Tony Greene: with contributions from Elijah Burgher, Edie Fake, Miller & Shellabarger, Paul P., Scott Treleaven, Dean Sameshima, and Latham Zearfoss. Curated by John Neff.
April 5 - May 5, 2014 Opening reception: Saturday, April 5, 7-9 p.m. Reading by Kevin Killian: Saturday, April 19, 7:30 p.m.
Iceberg Projects is pleased to present an exhibition of works by the late Los Angeles artist Tony Greene (1955 – 1990). The artist’s paintings are currently featured in a presentation at the Whitney Biennial curated by artists Richard Hawkins and Catherine Opie. Curated by John Neff, Iceberg’s exhibition will be among the first exhibitions of work by Tony Greene since the early 1990s.
During a brief but prolific career, Greene developed a hybrid method of collage painting that crossbred biomorphic abstraction, outré decorative devices, and montage techniques informed by the artist’s studies at CalArts. Diverse in their influences and sources, Greene’s works are strikingly consistent in mood and style. The art’s pervasive atmosphere of seductive dis-ease, accented by elements of camp posturing, grows as much from the writings of Denton Welch as it does from mainstream American art of its time. Marked by the AIDS crisis that threatened the artist and his world, the paintings also represent a pioneering insight into how Conceptualism’s bone-dry aesthetic might be given the wet bite of life, love, and sex. It is in this regard that – as well as being overlooked witnesses of an historical moment – Greene’s works are vital examples for contemporary audiences.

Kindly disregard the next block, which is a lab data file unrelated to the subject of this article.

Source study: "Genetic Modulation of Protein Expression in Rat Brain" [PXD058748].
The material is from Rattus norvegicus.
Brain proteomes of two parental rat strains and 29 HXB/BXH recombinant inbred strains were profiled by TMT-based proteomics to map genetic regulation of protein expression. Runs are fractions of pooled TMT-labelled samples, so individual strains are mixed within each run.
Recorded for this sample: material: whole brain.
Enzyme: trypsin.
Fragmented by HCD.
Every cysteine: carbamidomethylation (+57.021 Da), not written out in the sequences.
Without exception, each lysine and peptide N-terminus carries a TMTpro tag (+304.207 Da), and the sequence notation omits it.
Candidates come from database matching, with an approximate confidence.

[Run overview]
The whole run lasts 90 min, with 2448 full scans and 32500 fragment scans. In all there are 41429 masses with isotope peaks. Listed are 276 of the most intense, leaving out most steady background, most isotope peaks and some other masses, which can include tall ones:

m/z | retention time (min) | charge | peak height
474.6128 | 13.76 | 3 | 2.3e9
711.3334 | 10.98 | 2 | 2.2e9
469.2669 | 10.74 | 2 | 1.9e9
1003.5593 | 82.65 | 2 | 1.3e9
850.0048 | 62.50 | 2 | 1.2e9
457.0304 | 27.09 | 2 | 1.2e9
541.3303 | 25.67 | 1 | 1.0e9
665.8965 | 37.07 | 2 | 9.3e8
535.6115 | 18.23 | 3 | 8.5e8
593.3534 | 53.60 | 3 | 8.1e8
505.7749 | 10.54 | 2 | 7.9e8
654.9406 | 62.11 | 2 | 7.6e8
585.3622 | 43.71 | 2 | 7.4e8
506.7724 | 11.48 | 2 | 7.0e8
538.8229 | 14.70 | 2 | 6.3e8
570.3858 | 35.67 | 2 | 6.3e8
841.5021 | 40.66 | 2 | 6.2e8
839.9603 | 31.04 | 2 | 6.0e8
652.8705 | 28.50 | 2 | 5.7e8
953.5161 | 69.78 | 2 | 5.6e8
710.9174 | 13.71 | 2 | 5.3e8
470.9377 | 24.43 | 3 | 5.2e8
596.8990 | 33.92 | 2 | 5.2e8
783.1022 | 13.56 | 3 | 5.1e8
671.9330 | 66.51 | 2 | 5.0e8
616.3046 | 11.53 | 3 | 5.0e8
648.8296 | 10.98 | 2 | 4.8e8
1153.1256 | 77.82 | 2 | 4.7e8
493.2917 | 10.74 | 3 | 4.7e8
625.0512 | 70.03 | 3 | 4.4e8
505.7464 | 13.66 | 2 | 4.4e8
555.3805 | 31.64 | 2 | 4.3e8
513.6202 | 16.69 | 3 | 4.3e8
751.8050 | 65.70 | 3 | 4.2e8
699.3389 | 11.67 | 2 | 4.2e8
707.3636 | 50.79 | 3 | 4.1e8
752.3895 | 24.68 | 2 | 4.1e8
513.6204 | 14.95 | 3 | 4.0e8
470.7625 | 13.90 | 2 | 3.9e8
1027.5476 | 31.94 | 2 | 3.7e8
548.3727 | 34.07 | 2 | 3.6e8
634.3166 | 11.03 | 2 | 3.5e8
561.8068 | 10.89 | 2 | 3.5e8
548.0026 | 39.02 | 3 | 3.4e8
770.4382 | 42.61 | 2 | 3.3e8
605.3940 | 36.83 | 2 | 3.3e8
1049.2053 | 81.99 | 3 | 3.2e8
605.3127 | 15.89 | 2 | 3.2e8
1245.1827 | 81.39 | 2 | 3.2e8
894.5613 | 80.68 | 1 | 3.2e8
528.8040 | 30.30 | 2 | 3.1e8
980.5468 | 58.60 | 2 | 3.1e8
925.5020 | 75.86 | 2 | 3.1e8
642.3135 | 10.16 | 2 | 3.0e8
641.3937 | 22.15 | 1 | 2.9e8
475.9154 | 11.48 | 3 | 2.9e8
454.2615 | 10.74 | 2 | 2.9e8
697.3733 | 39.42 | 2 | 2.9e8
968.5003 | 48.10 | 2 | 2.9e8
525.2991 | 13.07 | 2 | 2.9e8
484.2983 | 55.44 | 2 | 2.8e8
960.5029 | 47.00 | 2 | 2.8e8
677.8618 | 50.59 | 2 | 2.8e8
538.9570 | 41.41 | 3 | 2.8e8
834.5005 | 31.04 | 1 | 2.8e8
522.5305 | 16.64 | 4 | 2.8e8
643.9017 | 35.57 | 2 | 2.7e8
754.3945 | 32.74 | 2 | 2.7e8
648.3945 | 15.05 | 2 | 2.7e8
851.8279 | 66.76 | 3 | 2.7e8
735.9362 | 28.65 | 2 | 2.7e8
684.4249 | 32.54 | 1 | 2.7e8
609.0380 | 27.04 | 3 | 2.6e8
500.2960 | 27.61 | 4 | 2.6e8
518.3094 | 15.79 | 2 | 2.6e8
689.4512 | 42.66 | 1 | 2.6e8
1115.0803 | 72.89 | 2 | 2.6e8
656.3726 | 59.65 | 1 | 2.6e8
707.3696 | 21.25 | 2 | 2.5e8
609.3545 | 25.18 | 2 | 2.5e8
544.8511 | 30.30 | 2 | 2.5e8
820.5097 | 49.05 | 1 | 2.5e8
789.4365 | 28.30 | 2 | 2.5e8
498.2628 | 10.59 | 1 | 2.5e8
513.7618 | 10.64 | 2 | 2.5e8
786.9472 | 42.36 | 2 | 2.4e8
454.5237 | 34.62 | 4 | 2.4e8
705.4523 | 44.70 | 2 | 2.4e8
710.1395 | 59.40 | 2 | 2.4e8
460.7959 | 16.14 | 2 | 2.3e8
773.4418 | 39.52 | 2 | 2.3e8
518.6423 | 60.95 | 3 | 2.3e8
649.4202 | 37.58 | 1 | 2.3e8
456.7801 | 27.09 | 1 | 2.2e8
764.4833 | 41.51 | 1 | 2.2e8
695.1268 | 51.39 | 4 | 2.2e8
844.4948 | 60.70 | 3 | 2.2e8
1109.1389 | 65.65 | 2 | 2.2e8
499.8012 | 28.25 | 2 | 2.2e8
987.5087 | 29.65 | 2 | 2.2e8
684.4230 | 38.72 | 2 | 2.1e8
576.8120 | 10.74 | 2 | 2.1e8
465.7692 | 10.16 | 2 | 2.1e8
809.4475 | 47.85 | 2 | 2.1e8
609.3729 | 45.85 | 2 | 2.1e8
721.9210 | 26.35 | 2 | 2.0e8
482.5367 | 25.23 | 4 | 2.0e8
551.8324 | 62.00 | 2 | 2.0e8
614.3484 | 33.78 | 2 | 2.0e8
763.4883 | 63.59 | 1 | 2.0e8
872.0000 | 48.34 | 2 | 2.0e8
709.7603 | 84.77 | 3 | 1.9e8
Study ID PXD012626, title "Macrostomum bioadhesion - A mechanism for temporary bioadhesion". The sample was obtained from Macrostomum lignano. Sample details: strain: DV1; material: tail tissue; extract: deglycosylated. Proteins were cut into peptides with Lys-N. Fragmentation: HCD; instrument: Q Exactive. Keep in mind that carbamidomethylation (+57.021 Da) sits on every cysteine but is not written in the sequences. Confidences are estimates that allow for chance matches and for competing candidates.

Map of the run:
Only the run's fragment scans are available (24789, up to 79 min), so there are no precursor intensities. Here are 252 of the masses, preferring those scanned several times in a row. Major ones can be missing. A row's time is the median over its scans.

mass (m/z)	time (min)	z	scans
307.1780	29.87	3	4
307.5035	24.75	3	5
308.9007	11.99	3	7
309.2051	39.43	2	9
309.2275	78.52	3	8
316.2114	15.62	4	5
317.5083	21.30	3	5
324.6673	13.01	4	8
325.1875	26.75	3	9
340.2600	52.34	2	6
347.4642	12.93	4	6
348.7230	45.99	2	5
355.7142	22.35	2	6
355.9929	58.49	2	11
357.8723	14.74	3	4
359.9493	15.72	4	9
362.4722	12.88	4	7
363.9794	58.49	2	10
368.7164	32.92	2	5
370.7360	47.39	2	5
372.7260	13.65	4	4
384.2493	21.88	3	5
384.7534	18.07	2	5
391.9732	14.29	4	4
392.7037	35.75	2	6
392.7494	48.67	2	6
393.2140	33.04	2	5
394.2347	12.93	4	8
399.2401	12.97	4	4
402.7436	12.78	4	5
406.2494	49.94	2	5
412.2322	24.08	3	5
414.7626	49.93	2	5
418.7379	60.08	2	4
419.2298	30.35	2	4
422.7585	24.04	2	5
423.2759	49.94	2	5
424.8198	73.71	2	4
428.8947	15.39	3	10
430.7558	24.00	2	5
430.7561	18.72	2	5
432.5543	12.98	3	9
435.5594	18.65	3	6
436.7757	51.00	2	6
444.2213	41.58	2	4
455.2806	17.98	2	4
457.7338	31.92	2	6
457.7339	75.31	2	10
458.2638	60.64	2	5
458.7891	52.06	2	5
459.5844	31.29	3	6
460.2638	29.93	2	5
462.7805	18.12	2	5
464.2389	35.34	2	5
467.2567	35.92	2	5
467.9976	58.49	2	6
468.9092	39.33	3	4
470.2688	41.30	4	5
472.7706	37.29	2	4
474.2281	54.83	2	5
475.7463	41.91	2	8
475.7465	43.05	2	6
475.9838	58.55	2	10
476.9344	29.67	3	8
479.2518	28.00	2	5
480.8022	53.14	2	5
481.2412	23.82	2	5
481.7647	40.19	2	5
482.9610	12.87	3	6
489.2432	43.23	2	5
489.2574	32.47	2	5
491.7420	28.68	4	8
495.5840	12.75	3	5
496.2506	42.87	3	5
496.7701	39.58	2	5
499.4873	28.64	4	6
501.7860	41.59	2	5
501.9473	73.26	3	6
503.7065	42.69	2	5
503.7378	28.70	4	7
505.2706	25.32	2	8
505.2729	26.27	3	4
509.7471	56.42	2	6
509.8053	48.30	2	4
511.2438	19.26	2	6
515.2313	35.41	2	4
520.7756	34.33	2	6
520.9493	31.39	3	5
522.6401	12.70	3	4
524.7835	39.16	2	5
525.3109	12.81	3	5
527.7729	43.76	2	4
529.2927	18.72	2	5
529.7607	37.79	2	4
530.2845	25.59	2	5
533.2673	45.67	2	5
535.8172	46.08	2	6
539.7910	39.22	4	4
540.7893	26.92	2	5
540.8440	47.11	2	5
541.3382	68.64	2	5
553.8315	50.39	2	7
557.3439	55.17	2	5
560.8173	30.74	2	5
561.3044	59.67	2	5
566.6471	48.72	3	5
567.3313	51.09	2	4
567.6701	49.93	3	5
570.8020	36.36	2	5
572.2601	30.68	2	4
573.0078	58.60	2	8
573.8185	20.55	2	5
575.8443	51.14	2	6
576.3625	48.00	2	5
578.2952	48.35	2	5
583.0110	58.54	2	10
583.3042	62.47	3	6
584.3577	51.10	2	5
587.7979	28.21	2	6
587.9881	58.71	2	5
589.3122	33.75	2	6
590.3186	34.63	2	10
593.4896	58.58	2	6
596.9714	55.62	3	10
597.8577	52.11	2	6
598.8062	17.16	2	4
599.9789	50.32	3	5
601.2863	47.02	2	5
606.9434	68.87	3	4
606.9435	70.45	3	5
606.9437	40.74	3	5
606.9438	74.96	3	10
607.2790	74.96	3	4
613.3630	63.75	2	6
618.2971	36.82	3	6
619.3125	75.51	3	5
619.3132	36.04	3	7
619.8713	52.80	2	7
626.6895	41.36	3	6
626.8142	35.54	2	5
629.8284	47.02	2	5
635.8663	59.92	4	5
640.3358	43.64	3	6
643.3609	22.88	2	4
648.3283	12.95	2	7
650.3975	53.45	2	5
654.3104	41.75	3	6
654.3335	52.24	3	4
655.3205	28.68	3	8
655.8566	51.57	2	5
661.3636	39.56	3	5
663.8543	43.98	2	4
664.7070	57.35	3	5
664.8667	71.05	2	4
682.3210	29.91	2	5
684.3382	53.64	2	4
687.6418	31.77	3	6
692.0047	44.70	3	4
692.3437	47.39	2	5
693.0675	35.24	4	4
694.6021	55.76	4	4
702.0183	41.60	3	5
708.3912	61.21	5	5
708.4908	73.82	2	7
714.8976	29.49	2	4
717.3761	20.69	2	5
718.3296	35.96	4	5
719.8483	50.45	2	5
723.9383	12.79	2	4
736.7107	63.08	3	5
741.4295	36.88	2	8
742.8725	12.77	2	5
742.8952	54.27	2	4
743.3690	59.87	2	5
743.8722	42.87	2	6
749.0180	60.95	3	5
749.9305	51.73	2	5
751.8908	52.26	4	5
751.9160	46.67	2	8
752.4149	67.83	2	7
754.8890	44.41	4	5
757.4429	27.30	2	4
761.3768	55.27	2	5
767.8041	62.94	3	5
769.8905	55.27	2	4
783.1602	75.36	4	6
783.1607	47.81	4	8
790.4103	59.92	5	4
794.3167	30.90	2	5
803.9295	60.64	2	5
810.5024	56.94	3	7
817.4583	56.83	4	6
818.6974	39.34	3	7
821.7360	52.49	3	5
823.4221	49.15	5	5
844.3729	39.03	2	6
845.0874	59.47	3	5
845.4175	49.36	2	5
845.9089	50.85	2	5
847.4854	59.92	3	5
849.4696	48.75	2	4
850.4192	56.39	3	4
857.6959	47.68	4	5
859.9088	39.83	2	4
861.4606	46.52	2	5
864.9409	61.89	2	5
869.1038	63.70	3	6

Reflecting the current revival of interest in Greene’s art - and the networks though which that interest flows - Iceberg’s exhibition will embed his paintings within a selection of work by younger artists working in his spirit and/or involved in bringing his work to light in the new millennium. These artists include Elijah Burgher, Edie Fake, Miller & Shellabarger, Paul P., Dean Sameshima, Scott Treleaven, and Latham Zearfoss.
A digital catalogue of the exhibition, including a text assembled by the curator from interviews with colleagues of the artist and scholars of his work, will be published to accompany the exhibition. The publication will include a catalogue raisonné of missing works by Greene.
A catalogue release, and a reading by San Francisco based writer Kevin Killian, will be held at Iceberg on April 19 at 7:30 p.m.
Iceberg wishes to thank Richard Hawkins, and Ray Morales representing the estate of Norm MacNeil, for their assistance in realizing this project.